Nothing Gold Can Stay
by Robert Frost
Nature’s first green is gold,
Her hardest hue to hold.
Her early leaf’s a flower;
But only so an hour.
Then leaf subsides to leaf.
So Eden sank to grief,
So dawn goes down to day.
Nothing gold can stay.
It’s my honor to begin the first blog post in this new season of my life with a poem that has encouraged me to live life to the fullest without too many regrets. Nothing Gold Can Stay was firmly posted on my dresser mirror in college and continues to be permanently impressed upon my heart. My new blog is about my journey, living and learning – a lifestyle blog. If you subscribe to become a reader, I’ll give you a lot to consider through my stories like Robert Frost gave me through his poetry.
Here’s a little story I wrote not too long ago about the significance of this photo posted above:
I yelled and pointed when I saw it from the distance. I hadn’t seen it in decades, not even when we passed it in December when we took my husband fishing in the thick fog on his birthday. But there it was… the largest wooden structure on the island and as the boat drew closer, the more anxious I became. Some of my best memories as a young child were spent on Dog Island with my family and friends. And the closer we got, the more determined I was to see it up close.
“I can’t get in any closer,” said my husband as waves crashed against the boat. “Yes, you can,” I insisted. No one wanted to jump in and swim to the shore since it was cool and the water was cold. And, if you know me well, you know I’m not a fan of anything cold unless it’s ice cream.
“You can go closer,” I continued to beg. And, then, finally, he got in as close as he could, and I surprised everyone by jumping in wearing my street clothes and swimming ashore. What I saw when I stepped onto the beach brought a sadness over me that cannot be described. The inhabitable inn had been abandoned and weathered from storms and hurricanes.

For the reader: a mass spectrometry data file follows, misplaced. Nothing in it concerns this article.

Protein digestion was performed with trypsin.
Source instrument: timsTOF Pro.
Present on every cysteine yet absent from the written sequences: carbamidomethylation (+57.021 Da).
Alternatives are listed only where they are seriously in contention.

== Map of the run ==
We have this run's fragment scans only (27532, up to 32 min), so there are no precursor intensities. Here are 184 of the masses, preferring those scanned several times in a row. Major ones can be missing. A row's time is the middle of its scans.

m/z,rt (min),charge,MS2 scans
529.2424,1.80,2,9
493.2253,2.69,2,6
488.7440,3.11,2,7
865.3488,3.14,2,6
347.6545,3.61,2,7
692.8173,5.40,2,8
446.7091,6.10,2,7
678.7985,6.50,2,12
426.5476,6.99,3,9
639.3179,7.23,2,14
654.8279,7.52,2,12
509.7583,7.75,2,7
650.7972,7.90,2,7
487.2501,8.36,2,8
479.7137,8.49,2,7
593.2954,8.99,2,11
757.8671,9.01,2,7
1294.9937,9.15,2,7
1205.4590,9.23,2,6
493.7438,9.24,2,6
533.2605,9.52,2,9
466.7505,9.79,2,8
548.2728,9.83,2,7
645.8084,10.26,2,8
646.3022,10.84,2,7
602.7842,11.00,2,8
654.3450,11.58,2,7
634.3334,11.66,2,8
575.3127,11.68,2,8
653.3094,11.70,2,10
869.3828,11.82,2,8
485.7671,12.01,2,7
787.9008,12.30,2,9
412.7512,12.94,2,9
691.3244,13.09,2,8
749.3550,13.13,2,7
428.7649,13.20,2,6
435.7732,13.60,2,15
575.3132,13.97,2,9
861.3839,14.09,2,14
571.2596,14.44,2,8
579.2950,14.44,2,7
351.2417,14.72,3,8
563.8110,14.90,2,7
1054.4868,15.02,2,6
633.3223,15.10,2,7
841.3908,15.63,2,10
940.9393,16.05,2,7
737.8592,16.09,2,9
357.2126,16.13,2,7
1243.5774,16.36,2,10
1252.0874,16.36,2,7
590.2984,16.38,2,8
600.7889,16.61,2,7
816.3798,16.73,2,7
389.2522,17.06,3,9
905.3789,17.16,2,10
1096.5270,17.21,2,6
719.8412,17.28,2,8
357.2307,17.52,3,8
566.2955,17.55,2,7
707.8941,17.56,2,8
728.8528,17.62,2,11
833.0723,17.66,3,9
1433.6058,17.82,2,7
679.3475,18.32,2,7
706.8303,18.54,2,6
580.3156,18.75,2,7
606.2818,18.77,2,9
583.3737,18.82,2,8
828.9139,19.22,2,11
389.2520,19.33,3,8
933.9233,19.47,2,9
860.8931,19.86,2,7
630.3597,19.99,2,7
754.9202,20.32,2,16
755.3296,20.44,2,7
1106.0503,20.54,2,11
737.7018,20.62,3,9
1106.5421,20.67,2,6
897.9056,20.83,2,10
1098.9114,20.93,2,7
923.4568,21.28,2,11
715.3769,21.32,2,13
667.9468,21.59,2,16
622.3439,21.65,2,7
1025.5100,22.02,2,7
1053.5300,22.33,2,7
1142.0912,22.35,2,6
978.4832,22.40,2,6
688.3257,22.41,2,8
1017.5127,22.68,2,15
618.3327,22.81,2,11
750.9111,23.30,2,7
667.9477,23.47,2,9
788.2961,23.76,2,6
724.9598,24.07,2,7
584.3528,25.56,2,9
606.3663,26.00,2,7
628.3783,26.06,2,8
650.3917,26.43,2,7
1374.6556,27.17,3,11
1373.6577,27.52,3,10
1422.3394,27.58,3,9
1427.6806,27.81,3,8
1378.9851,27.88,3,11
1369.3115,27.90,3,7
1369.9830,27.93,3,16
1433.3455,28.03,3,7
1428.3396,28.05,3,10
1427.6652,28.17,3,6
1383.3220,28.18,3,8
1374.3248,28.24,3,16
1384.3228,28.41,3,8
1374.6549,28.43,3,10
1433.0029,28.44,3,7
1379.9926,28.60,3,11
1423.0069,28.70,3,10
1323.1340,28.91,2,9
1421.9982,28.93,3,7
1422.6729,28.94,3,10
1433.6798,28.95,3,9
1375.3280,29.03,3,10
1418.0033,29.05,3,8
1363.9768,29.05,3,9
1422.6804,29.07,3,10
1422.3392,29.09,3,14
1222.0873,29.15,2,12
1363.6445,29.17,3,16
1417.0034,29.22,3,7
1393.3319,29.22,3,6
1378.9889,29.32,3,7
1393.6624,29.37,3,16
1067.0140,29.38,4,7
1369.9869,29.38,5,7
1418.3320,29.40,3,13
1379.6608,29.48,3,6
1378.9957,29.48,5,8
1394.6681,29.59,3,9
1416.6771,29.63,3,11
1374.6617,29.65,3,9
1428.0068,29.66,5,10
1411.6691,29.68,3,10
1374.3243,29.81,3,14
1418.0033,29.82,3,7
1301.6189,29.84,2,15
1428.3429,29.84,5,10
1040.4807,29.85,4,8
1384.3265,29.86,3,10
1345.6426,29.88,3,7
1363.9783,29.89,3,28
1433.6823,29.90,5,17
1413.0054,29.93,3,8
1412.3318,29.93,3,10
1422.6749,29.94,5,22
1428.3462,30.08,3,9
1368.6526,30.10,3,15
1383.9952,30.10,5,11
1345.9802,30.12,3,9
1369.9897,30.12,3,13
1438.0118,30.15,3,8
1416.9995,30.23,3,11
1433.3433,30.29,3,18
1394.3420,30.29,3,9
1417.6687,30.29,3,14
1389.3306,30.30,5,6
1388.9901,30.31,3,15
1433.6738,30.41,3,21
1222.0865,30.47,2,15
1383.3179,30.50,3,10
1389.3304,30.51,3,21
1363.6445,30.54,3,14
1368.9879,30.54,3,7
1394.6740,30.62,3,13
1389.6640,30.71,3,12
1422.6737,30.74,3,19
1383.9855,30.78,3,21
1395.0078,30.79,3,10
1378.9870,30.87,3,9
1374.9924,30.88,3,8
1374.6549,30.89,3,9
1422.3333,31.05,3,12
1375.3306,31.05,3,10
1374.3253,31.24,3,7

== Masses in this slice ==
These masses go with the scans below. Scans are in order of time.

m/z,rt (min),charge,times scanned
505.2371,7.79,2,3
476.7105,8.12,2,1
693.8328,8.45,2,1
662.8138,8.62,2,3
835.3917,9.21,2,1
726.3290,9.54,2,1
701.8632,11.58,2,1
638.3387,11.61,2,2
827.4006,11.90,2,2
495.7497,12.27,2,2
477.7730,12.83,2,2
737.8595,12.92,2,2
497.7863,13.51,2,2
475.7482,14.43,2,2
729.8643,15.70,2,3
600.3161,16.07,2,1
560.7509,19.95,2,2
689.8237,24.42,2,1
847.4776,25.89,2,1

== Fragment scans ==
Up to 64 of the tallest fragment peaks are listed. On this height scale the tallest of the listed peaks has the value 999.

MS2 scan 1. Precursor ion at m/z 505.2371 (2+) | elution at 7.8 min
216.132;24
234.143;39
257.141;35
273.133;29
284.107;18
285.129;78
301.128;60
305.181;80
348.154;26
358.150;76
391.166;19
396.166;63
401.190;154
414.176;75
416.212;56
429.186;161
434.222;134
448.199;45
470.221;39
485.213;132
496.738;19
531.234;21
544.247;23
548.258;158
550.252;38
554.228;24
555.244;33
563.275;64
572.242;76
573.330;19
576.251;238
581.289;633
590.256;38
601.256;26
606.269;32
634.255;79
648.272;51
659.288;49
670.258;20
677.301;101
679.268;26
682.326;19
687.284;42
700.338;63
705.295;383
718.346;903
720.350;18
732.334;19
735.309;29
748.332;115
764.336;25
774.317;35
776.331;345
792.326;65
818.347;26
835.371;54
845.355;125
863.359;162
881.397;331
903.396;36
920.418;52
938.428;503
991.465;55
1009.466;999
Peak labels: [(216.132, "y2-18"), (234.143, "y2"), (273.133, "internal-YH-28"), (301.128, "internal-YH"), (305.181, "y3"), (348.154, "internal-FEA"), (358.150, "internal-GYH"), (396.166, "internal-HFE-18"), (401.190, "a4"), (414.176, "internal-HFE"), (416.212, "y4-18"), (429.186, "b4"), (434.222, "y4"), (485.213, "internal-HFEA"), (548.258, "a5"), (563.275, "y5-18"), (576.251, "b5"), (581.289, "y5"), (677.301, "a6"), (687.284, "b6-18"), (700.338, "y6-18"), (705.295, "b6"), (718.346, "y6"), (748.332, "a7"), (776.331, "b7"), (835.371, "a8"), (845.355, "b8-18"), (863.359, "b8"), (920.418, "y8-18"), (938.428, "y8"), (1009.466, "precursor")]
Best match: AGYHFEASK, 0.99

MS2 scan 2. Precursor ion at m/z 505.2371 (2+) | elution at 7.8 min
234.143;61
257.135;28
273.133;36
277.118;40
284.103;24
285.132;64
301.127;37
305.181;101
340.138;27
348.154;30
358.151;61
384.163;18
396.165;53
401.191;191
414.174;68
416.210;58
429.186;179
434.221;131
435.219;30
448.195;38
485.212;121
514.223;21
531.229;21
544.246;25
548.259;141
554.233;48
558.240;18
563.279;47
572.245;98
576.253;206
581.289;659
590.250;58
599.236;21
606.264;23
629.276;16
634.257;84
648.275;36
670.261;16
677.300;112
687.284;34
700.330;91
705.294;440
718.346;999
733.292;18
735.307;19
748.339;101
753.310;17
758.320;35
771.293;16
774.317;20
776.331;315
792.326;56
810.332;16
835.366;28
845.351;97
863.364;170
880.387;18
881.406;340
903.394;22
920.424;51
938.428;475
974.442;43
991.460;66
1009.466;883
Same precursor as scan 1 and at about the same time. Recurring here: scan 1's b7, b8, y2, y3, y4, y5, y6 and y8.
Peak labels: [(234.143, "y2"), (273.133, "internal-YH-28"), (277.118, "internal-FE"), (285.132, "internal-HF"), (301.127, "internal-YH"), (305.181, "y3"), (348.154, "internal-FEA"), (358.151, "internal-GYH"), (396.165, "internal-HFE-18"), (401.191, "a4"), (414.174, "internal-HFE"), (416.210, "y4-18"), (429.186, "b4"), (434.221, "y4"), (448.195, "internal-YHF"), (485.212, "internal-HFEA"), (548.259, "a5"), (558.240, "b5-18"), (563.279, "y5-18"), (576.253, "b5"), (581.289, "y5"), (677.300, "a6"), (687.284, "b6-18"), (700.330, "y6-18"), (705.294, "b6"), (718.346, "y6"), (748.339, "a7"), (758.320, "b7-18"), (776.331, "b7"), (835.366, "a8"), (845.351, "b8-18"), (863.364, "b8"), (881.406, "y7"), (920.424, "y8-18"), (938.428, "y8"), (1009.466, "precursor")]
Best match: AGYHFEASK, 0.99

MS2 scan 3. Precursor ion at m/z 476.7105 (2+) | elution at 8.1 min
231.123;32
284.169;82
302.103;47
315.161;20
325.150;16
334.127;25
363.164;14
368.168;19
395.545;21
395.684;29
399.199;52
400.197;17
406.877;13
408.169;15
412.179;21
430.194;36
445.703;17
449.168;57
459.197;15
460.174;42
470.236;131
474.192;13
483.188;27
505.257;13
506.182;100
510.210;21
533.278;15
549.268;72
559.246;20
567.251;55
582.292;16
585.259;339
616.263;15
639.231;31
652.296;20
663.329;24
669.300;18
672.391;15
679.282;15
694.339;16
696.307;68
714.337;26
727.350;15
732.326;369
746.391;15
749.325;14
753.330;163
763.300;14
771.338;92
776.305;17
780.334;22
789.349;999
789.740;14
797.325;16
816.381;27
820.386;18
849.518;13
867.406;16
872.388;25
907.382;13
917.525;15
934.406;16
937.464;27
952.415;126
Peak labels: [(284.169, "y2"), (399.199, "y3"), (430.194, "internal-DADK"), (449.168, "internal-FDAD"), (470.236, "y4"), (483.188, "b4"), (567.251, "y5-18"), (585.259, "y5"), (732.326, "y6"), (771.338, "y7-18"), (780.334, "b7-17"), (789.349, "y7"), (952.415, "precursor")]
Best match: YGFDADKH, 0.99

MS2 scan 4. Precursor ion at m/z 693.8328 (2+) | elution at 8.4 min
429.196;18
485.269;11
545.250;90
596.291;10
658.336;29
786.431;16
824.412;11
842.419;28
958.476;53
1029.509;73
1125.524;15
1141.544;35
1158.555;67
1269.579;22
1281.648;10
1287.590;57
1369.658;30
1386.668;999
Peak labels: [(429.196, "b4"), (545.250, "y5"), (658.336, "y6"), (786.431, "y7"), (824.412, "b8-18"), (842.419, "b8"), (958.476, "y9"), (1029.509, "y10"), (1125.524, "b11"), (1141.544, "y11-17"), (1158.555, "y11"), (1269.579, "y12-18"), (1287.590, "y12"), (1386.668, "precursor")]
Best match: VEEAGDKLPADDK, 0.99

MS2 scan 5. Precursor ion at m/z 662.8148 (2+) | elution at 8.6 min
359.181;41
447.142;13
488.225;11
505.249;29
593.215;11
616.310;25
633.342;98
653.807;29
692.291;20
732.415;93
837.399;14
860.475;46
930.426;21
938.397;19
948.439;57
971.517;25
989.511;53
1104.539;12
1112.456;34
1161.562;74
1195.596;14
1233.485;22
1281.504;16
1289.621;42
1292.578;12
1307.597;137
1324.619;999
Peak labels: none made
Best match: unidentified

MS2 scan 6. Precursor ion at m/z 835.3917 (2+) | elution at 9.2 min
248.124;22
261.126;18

I reached the top of the sand dune that stood beside it to see the front of the inn and one of the fondest memories of where I once played put a big smile on my face when I saw a huge clump of Spanish bayonet plants flourishing. The plants next to the inn were the only thing that had survived all these years and had multiplied, just like I had. [BIGGER SMILE] I wanted my twin sons to see it, so I turned back to the boat and waved until finally someone dove into the ocean: my husband.
I won’t bore you with all the memories I shared with him as we walked around exploring the island like I often did as a child, but it had indeed changed, just like I had and like Robert Frost indicated in his poem.
The years of my youth on this island remain a deep golden color in my mind, so I didn’t let the changes affect me too much and once I had recollected those memories, I was ready to leave and make more memories with my own family and friends who had ventured out with us that day.
One day, I imagine, my boys will return to the island with their own children, and they’ll have their own stories to tell. Instead of wanting to visit the old inn like I did, they may just jump in the water wearing their street clothes, swim ashore and talk about their crazy mom who loved Dog Island so much and make some fun memories like I did with them that day.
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